The other big change for us is going to be a migration from manufacturing and selling individual components to delivery systems and devices. That's been driven by the market need for systems that can be used by the patient to eliminate cost from the drug administration chain. The idea is to have systems that are essentially foolproof, that eliminate needlesticks, are very accurate in terms of dosing and are easy for the patient to use. This is particularly critical for biologics to treat diseases like rheumatoid arthritis. Our moves into platforms for those sorts of products will be a real key.
That was the reason for forming our second division, Pharmaceutical Delivery Systems, a few years ago. That comprises the assembled systems that are used in drug packaging and delivery.
The one thing that ties both of those trends together is the emerging need for combination devices, where the primary container of the pharmaceutical is actually integrated into the delivery system. That's the big trend for us to capitalize on in that timeframe.
CP: What was your biggest challenge during your tenure as chief executive officer?
DM: The biggest one was the Kinston accident in 2003 [in which a West facility exploded, killing six people and injuring 36 more]. I'd only been CEO for eight months, and West was faced with a situation no one should ever have to face.
It was a terrible accident that took place, but to the credit of West, we were able to meet all of our orders for the year despite losing that factory. That was a credit to our people executing our recovery plan and our crisis management plan. But rebuilding Kinston, without a doubt, was the biggest challenge I have faced at the company.
Also key to West’s recovery was the outstanding support of the Kinston community, Lenoir County and the North Carolina state government. An enormous contribution was made by our Kinston employees, more than 100 of whom relocated to Nebraska and Florida for 12 months to maintain pre-accident production levels.
CP: What have you learned during your time in the top spot at West?
DM: I learned that I don't have all the answers. You need to keep a very open mind. The most important attribute for this job is the ability to listen. The one thing that happens -- and it's unfortunate -- is that there are so many demands on your time, trying to meet the needs of your shareholders, your board, your employees, that you almost have to force yourself to get out and pay attention to the most important aspect of the business, which is the customer.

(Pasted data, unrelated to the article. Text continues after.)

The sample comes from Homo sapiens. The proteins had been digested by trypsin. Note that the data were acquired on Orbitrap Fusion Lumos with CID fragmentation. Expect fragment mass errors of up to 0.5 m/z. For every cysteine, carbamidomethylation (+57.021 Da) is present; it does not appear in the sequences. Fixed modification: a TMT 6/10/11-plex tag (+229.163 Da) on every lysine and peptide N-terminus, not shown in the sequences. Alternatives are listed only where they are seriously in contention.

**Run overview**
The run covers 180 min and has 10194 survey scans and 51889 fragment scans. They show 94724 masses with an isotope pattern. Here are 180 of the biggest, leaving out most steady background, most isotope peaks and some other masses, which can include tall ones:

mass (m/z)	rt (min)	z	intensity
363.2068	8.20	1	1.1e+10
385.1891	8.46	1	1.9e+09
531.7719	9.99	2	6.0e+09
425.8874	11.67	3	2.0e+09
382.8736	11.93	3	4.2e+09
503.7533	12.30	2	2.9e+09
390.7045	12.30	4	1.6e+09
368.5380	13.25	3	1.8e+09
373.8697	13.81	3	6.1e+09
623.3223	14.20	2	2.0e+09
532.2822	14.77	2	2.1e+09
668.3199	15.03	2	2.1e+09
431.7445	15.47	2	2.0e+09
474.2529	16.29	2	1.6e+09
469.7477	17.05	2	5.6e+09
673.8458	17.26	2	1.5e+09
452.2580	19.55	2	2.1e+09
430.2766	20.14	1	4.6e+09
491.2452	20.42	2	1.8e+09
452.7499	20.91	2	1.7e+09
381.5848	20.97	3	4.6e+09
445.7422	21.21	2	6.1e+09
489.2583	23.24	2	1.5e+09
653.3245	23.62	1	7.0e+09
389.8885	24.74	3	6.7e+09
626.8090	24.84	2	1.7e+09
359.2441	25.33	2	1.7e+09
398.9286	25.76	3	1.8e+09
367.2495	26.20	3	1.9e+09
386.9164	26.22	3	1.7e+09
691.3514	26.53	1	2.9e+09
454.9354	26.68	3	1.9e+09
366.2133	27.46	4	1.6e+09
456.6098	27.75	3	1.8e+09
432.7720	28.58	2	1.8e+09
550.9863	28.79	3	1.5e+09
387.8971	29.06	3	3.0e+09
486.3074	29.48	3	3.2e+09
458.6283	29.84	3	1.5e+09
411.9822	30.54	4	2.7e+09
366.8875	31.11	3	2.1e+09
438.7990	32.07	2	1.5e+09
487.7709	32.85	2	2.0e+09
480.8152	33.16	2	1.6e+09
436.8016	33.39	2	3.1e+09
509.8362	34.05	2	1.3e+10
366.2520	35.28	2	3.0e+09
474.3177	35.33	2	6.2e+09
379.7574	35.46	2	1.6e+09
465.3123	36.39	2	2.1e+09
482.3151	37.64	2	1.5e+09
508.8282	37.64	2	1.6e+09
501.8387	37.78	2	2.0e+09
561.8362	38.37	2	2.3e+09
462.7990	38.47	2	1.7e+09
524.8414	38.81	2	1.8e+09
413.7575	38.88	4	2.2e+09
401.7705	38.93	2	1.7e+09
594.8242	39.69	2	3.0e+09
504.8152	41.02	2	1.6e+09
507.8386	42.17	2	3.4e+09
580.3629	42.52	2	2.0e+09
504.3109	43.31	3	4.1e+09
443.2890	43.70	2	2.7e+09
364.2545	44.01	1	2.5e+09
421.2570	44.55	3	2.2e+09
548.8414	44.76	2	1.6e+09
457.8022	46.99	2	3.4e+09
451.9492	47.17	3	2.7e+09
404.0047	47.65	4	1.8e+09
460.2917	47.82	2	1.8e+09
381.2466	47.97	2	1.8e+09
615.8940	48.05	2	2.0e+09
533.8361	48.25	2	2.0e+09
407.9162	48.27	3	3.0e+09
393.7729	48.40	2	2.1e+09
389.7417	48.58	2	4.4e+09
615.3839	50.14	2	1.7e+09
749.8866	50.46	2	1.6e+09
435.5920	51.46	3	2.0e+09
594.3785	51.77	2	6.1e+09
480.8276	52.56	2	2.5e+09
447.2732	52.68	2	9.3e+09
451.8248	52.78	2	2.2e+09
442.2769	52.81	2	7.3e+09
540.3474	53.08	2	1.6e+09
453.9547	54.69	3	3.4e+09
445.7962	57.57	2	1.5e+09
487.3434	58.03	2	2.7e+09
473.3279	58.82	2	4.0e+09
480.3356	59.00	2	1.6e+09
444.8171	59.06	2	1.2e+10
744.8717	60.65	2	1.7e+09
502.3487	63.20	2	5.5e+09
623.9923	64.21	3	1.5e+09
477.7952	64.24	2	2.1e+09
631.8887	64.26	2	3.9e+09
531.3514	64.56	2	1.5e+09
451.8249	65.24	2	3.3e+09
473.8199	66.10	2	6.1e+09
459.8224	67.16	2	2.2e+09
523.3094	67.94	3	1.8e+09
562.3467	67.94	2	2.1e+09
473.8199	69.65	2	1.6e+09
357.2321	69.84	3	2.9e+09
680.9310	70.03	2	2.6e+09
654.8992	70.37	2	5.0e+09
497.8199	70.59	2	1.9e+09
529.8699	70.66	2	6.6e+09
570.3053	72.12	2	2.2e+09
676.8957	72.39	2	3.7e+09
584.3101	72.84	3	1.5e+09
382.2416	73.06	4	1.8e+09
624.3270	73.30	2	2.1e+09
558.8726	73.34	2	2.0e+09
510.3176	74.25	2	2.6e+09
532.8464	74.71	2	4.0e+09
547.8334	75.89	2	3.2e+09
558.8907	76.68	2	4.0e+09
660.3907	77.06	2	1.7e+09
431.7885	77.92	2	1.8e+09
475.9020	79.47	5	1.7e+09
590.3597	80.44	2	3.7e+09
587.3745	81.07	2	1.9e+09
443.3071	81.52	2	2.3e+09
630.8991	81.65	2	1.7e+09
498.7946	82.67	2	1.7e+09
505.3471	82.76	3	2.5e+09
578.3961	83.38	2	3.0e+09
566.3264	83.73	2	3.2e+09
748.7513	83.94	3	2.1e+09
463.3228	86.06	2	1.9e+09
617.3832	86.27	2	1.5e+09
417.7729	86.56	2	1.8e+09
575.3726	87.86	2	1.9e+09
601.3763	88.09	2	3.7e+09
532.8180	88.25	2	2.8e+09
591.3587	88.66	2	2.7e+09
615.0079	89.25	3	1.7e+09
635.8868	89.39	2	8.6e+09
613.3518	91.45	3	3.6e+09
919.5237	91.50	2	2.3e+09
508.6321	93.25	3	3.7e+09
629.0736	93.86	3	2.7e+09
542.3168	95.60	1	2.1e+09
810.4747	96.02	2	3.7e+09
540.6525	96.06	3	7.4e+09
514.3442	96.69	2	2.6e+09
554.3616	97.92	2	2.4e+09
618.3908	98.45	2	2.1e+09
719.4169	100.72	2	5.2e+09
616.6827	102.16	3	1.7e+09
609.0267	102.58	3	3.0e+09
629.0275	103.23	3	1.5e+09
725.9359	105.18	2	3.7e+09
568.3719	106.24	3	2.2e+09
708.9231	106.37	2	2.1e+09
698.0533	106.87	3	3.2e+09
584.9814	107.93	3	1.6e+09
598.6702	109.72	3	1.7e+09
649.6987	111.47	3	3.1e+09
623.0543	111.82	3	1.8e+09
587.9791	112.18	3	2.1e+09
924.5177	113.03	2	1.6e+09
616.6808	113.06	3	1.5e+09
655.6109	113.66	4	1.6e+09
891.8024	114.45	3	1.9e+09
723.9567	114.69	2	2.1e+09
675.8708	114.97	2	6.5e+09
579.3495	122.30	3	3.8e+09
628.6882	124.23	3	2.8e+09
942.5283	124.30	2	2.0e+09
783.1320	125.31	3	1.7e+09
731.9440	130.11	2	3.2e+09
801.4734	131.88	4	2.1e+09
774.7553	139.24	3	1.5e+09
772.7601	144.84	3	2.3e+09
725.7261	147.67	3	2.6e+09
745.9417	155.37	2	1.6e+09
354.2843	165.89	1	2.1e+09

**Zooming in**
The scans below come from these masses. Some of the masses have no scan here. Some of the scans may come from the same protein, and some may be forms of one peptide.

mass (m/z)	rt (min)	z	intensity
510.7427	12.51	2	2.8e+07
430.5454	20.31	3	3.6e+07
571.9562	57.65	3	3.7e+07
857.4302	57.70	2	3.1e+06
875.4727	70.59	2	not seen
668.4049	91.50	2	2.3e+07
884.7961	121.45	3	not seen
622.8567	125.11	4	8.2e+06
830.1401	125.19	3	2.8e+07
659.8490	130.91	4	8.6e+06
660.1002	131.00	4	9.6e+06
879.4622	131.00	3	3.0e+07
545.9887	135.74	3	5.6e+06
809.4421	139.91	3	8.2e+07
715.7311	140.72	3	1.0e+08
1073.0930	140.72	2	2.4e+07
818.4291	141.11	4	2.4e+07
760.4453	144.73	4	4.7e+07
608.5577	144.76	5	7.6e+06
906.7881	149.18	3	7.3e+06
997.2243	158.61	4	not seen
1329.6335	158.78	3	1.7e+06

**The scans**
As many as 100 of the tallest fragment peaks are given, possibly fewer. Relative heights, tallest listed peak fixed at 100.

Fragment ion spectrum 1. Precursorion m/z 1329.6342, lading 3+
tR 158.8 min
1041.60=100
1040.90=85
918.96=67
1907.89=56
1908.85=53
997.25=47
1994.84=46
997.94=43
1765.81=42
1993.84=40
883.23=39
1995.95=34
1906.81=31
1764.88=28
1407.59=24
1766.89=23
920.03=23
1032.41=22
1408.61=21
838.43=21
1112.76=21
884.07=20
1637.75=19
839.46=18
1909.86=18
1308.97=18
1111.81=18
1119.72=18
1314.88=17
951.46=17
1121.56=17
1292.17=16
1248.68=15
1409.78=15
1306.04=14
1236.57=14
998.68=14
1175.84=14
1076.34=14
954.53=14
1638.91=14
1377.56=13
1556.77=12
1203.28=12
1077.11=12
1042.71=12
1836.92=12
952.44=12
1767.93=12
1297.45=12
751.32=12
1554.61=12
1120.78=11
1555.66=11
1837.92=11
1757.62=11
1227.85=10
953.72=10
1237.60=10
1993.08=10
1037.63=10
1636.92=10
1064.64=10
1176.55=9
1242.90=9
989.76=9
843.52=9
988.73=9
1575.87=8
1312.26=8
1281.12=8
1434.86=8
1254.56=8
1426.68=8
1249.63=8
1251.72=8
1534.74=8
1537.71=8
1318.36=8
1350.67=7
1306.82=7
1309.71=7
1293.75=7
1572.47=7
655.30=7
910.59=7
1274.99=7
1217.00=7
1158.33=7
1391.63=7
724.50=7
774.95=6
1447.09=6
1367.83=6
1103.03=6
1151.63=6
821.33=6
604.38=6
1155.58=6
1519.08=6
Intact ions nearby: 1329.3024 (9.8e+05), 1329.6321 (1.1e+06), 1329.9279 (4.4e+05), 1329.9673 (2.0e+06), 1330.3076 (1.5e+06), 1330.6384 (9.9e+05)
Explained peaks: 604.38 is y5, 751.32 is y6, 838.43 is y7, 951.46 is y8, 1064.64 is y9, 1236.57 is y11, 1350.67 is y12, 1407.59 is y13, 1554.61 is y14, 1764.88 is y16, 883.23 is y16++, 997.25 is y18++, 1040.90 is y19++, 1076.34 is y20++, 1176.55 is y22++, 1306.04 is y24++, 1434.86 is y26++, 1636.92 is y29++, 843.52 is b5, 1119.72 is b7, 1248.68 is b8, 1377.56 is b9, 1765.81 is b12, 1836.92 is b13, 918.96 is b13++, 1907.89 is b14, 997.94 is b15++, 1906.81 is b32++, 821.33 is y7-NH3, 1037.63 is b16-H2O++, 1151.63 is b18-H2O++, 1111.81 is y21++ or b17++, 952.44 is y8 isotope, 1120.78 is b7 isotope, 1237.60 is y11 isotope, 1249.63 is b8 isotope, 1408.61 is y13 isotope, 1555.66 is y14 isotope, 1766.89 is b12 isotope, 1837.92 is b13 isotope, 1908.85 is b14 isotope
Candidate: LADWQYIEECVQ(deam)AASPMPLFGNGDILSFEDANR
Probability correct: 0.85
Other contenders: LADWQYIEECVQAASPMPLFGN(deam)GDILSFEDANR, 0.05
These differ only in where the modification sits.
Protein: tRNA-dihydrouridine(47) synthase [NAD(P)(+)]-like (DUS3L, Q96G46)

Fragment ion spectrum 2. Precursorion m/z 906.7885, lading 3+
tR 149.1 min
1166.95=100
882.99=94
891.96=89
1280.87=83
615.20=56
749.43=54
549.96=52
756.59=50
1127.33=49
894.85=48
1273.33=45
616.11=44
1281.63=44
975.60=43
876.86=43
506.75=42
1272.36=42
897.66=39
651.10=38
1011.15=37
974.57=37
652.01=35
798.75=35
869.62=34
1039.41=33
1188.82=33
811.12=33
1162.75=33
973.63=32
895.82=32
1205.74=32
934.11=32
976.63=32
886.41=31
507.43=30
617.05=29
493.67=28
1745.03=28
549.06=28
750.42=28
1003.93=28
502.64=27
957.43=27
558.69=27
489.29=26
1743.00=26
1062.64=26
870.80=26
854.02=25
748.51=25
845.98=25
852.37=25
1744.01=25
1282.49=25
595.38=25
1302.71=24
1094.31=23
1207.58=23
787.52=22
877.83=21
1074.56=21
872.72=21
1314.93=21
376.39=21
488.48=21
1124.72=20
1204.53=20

So it's about being able to listen, being able to take in multiple points of view, being able to be honest about when you're wrong.
I've been fortunate enough to work with some very talented people here. We've had a very stable management team; most of us have been together for more than a decade. The gentleman who heads up the Pharmaceutical Packaging group is probably the rookie, since he's only been here three years. It's a very collegial working atmosphere, one where everybody's opinions are respected, and where we're able to have a little fun as a management team, along with the very important work we're doing for healthcare markets globally.
CP: I shudder to say this, but I hope we can do a follow-up for the centennial in 2023!
DM: That'd be great! West will be here!
Gil Roth has been the editor of Contract Pharma since its debut in 1999.
Dr. Morel has served as chief executive officer of West Pharmaceutical Services, Inc. since April 2002 and chairman of the board since March 2003. He joined West in 1992 as director of R&D and was promoted to vice president R&D in 1993. In this role, Dr. Morel spearheaded West’s efforts to develop novel and propriety drug delivery technologies. In 1998 he was promoted to group president, heading sales, marketing and operations of West’s medical device and pharmaceutical components business globally. In October 1999, Dr. Morel became president of the new Drug Delivery Division, and in April 2001, president and chief operating officer.
Prior to joining West, Dr. Morel developed and managed a broad range of programs involving advanced materials for aerospace, biomedical and pharmaceutical applications for Harris Corporation, PneumoAbex, and Applied Research Laboratories. His aerospace work in the 1980s resulted in his selection as a finalist for assignment as a NASA Mission Specialist in the Astronaut Office in 1989.
Dr. Morel holds a BS degree in Engineering from Lafayette College, an MS in Materials Science and a Ph.D. in Materials Science and Veterinary Medicine from Cornell University. He completed The Executive Program at the University of Virginia Darden School of Business.